Volunteering with animals on your gap year will ensure a fantastic experience in which you not only gain a unique perspective on a country, but also get to help local wildlife in need. There are hundreds of opportunities to volunteer with animals, be it rehabilitating orangutans in Borneo, darting lions from a helicopter in South Africa or ensuring tigers are well cared for in Thailand. You might well end up working with some of the world’s most endangered species, helping to secure a brighter future for them. Whatever your skills and however much time you have to offer, volunteering with animals on your gap year will be an unforgettable experience.
Tips for Volunteering with Animals
What animals can I volunteer with?
The choice is vast, so the best thing to do is choose a species you are passionate about and work from there. If you have a particular interest in marine creatures, for example, opportunities abound to work with sea turtles, whales, sharks, crocodiles and dolphins. Alternatively, you can work with land animals, including elephants, gorillas, pandas and rhinos.
Where can I volunteer?
This will largely be determined by which animals you would like to work with. If you would like to volunteer with bears some of the best places to do it are Romania, USA and Canada, which all have significant bear populations. Alternatively, if you’d like to spend your time helping elephants, places in Asia and Africa, such as Thailand and Tanzania, are good bets.
What time of year should I volunteer with animals?
Again, this depends on whereabouts in the world the volunteering will take place and which animals you will be working with. Do your research on a destination’s general weather patterns before booking anything; you may want to avoid a monsoon season, or indeed debilitating summer heat. Also make sure the animals you want to work with aren’t in the midst of hibernation.
Which project should I choose?
Research is essential. While the majority of volunteer programs are aimed at making a genuine difference in the world, others are less wholesome and should be treated with caution. One of the surest ways to find an unbiased opinion is to speak with past participants from the program you would like to take part in, or search for online reviews. Do as much research as you can and don’t be afraid to put questions to organisations; if they are the real deal they’ll be happy to speak with you at length.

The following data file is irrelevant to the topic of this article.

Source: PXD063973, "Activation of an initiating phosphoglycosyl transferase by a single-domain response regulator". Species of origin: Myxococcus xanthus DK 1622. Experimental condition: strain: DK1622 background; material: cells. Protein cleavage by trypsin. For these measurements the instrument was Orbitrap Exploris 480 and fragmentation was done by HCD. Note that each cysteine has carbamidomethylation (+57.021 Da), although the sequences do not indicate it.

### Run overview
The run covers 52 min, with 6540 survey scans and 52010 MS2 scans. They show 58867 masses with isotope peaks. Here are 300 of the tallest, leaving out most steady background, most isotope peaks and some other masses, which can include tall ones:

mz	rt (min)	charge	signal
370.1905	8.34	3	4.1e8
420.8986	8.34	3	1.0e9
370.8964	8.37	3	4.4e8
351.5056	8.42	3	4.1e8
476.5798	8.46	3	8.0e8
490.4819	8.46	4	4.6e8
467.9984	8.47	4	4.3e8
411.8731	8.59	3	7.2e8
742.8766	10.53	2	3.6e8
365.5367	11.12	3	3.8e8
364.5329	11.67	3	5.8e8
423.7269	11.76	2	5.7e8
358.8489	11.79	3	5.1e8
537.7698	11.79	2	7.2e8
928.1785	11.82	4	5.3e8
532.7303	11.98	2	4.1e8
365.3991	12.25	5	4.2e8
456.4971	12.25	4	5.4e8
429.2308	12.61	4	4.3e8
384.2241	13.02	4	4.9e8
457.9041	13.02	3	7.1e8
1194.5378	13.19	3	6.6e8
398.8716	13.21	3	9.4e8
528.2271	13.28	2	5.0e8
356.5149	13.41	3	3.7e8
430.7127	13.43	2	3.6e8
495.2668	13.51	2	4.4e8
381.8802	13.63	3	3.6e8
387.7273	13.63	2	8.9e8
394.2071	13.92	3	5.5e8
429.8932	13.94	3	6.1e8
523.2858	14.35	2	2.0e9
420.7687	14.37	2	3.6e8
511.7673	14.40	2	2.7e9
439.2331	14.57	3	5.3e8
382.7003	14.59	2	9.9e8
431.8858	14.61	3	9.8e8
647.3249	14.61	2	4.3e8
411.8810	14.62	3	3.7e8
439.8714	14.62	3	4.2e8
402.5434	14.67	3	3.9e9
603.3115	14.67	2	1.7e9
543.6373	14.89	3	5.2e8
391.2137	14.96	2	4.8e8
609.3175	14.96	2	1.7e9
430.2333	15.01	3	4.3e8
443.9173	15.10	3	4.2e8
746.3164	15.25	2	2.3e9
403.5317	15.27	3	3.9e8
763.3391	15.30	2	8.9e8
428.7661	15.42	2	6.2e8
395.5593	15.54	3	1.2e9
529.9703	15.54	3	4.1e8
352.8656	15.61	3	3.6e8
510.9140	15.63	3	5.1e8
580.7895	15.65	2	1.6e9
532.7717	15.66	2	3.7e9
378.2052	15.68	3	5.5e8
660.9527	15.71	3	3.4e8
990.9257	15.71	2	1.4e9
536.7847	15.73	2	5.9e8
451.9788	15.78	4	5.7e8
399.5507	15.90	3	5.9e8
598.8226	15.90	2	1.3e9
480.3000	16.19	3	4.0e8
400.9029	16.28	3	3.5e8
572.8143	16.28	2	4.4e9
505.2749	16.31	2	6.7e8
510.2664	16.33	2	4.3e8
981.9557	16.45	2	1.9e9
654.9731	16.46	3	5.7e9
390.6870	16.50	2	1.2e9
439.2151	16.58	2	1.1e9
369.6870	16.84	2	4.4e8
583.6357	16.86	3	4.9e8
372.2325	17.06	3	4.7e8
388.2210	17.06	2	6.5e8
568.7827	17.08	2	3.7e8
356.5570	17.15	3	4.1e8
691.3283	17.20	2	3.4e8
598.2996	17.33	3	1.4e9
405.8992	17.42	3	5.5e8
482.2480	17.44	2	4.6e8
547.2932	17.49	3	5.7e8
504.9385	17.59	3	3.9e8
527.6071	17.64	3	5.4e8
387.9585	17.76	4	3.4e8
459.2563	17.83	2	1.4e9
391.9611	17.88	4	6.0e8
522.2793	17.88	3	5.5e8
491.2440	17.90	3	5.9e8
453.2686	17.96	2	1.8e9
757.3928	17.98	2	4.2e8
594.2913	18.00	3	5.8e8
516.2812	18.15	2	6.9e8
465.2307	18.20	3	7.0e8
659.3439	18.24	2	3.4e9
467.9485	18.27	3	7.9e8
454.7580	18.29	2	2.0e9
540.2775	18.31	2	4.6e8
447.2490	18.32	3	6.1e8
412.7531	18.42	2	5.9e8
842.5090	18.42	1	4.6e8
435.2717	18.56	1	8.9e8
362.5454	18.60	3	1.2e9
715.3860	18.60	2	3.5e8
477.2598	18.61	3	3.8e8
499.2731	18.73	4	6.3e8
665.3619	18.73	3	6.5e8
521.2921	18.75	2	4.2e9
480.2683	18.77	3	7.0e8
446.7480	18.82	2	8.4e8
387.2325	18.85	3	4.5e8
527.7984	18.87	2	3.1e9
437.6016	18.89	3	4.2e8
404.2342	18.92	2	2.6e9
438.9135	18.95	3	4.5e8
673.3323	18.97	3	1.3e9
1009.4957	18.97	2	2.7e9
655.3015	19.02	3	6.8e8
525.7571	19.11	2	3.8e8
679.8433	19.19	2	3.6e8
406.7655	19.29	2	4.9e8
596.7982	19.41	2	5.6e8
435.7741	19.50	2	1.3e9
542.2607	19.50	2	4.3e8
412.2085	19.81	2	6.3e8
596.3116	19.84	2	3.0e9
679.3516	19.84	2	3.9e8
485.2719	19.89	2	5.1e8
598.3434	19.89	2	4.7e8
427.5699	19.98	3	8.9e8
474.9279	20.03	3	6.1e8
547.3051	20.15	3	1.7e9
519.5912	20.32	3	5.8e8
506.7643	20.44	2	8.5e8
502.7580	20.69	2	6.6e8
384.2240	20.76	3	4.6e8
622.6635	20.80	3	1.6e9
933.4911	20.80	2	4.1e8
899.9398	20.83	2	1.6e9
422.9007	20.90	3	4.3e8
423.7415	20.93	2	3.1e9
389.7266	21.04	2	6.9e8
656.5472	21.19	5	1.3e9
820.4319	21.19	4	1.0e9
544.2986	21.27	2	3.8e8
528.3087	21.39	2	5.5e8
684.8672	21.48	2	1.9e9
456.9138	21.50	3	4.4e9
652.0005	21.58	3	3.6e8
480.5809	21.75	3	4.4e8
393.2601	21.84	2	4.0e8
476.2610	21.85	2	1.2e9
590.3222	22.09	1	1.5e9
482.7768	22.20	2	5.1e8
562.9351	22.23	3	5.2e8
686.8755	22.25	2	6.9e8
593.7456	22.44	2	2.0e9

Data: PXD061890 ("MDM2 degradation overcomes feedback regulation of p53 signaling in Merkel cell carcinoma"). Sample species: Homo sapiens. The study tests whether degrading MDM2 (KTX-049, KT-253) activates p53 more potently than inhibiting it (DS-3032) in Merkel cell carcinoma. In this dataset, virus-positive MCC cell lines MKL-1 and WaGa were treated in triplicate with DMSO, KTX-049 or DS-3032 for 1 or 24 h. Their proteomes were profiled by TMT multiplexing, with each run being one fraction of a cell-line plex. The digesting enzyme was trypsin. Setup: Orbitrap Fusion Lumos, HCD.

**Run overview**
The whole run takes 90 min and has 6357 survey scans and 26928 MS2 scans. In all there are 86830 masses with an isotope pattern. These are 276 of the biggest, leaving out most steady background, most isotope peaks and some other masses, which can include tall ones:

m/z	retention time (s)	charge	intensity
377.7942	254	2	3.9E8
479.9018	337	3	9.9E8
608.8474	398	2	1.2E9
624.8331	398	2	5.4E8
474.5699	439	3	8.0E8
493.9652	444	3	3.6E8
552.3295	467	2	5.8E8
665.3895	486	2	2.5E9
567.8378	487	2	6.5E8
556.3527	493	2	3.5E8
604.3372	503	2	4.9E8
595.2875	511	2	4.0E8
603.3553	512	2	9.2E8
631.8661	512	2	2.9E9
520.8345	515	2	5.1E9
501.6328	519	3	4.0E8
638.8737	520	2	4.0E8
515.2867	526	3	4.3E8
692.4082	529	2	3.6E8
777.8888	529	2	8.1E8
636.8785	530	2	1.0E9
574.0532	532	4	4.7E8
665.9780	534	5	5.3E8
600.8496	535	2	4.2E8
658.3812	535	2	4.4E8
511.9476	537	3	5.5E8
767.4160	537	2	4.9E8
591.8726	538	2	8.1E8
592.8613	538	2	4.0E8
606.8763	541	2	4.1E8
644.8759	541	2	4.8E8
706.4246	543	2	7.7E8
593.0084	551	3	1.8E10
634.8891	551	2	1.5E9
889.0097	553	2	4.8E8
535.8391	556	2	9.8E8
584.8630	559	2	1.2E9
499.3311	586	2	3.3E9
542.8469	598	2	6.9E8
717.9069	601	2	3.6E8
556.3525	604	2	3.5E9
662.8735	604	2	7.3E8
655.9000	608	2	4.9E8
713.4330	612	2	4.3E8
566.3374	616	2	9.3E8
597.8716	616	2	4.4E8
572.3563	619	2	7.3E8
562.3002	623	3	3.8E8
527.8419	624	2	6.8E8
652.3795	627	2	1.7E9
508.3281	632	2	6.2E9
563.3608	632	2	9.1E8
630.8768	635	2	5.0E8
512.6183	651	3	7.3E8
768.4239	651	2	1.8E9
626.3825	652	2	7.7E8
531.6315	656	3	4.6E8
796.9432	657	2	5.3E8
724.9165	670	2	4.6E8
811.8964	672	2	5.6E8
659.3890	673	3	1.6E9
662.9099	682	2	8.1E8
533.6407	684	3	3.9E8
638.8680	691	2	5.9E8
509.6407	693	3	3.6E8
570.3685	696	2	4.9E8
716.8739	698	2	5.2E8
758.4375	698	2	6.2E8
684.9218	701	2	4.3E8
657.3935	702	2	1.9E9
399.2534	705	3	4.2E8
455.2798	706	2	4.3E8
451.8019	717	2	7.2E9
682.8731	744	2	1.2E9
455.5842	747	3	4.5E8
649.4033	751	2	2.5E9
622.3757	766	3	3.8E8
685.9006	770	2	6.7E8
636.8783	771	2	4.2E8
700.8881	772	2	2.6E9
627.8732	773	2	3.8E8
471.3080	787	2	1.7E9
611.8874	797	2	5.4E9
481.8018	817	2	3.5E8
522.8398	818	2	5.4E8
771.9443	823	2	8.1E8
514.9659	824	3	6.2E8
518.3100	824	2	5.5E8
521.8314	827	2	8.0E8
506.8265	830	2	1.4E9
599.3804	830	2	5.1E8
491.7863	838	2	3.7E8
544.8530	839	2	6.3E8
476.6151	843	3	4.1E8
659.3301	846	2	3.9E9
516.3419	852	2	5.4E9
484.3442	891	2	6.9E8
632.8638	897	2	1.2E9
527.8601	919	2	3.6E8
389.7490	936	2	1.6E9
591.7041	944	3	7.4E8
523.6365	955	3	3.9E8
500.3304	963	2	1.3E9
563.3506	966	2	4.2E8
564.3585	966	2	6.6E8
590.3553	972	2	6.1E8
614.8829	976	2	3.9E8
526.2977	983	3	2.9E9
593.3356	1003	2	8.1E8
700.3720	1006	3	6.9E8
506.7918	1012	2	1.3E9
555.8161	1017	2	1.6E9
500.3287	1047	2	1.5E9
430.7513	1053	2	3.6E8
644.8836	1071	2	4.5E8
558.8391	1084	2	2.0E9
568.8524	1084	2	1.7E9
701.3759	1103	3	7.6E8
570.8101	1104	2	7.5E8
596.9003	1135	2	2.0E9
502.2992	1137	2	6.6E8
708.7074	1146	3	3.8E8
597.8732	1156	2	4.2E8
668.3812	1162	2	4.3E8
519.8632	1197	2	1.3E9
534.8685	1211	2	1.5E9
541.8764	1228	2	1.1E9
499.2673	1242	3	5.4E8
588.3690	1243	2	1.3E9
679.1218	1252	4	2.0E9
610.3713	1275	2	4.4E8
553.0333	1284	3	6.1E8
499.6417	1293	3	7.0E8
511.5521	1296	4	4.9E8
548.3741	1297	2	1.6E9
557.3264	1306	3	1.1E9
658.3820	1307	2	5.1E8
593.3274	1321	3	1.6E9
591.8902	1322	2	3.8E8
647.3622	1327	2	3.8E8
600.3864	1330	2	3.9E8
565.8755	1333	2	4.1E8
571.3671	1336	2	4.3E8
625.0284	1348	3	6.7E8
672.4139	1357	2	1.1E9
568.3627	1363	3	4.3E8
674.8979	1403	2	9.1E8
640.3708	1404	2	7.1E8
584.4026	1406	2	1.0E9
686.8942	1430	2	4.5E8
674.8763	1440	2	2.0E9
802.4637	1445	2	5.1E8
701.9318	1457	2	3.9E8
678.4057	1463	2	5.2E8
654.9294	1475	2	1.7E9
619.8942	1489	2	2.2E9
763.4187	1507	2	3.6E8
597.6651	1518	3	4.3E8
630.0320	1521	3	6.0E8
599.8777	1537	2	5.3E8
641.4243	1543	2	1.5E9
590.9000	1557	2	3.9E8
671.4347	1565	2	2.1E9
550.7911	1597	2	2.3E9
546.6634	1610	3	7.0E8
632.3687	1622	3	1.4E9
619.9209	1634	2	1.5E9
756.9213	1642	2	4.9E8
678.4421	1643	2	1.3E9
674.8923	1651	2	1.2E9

What about visas?
As with any volunteering program on your gap year, you’ll need to make sure you have permission to enter and work in the country of your choice, and this usually take the form of a visa. Although some countries don’t require tourist visas from UK nationals – particularly those in the EU – if you plan to work, you’ll almost certainly need a working visa. These must be arranged before you fly.
How can I stay healthy?
If you would like to visit developing nations it is always wise to check with your doctor which, if any, vaccines and immunisations you should have done before you travel. This becomes especially important if working with animals, which can spread diseases, including rabies in some instances. It is also vital that you get health insurance to cover your time abroad. Medical expenses can escalate into the tens of thousands without adequate cover.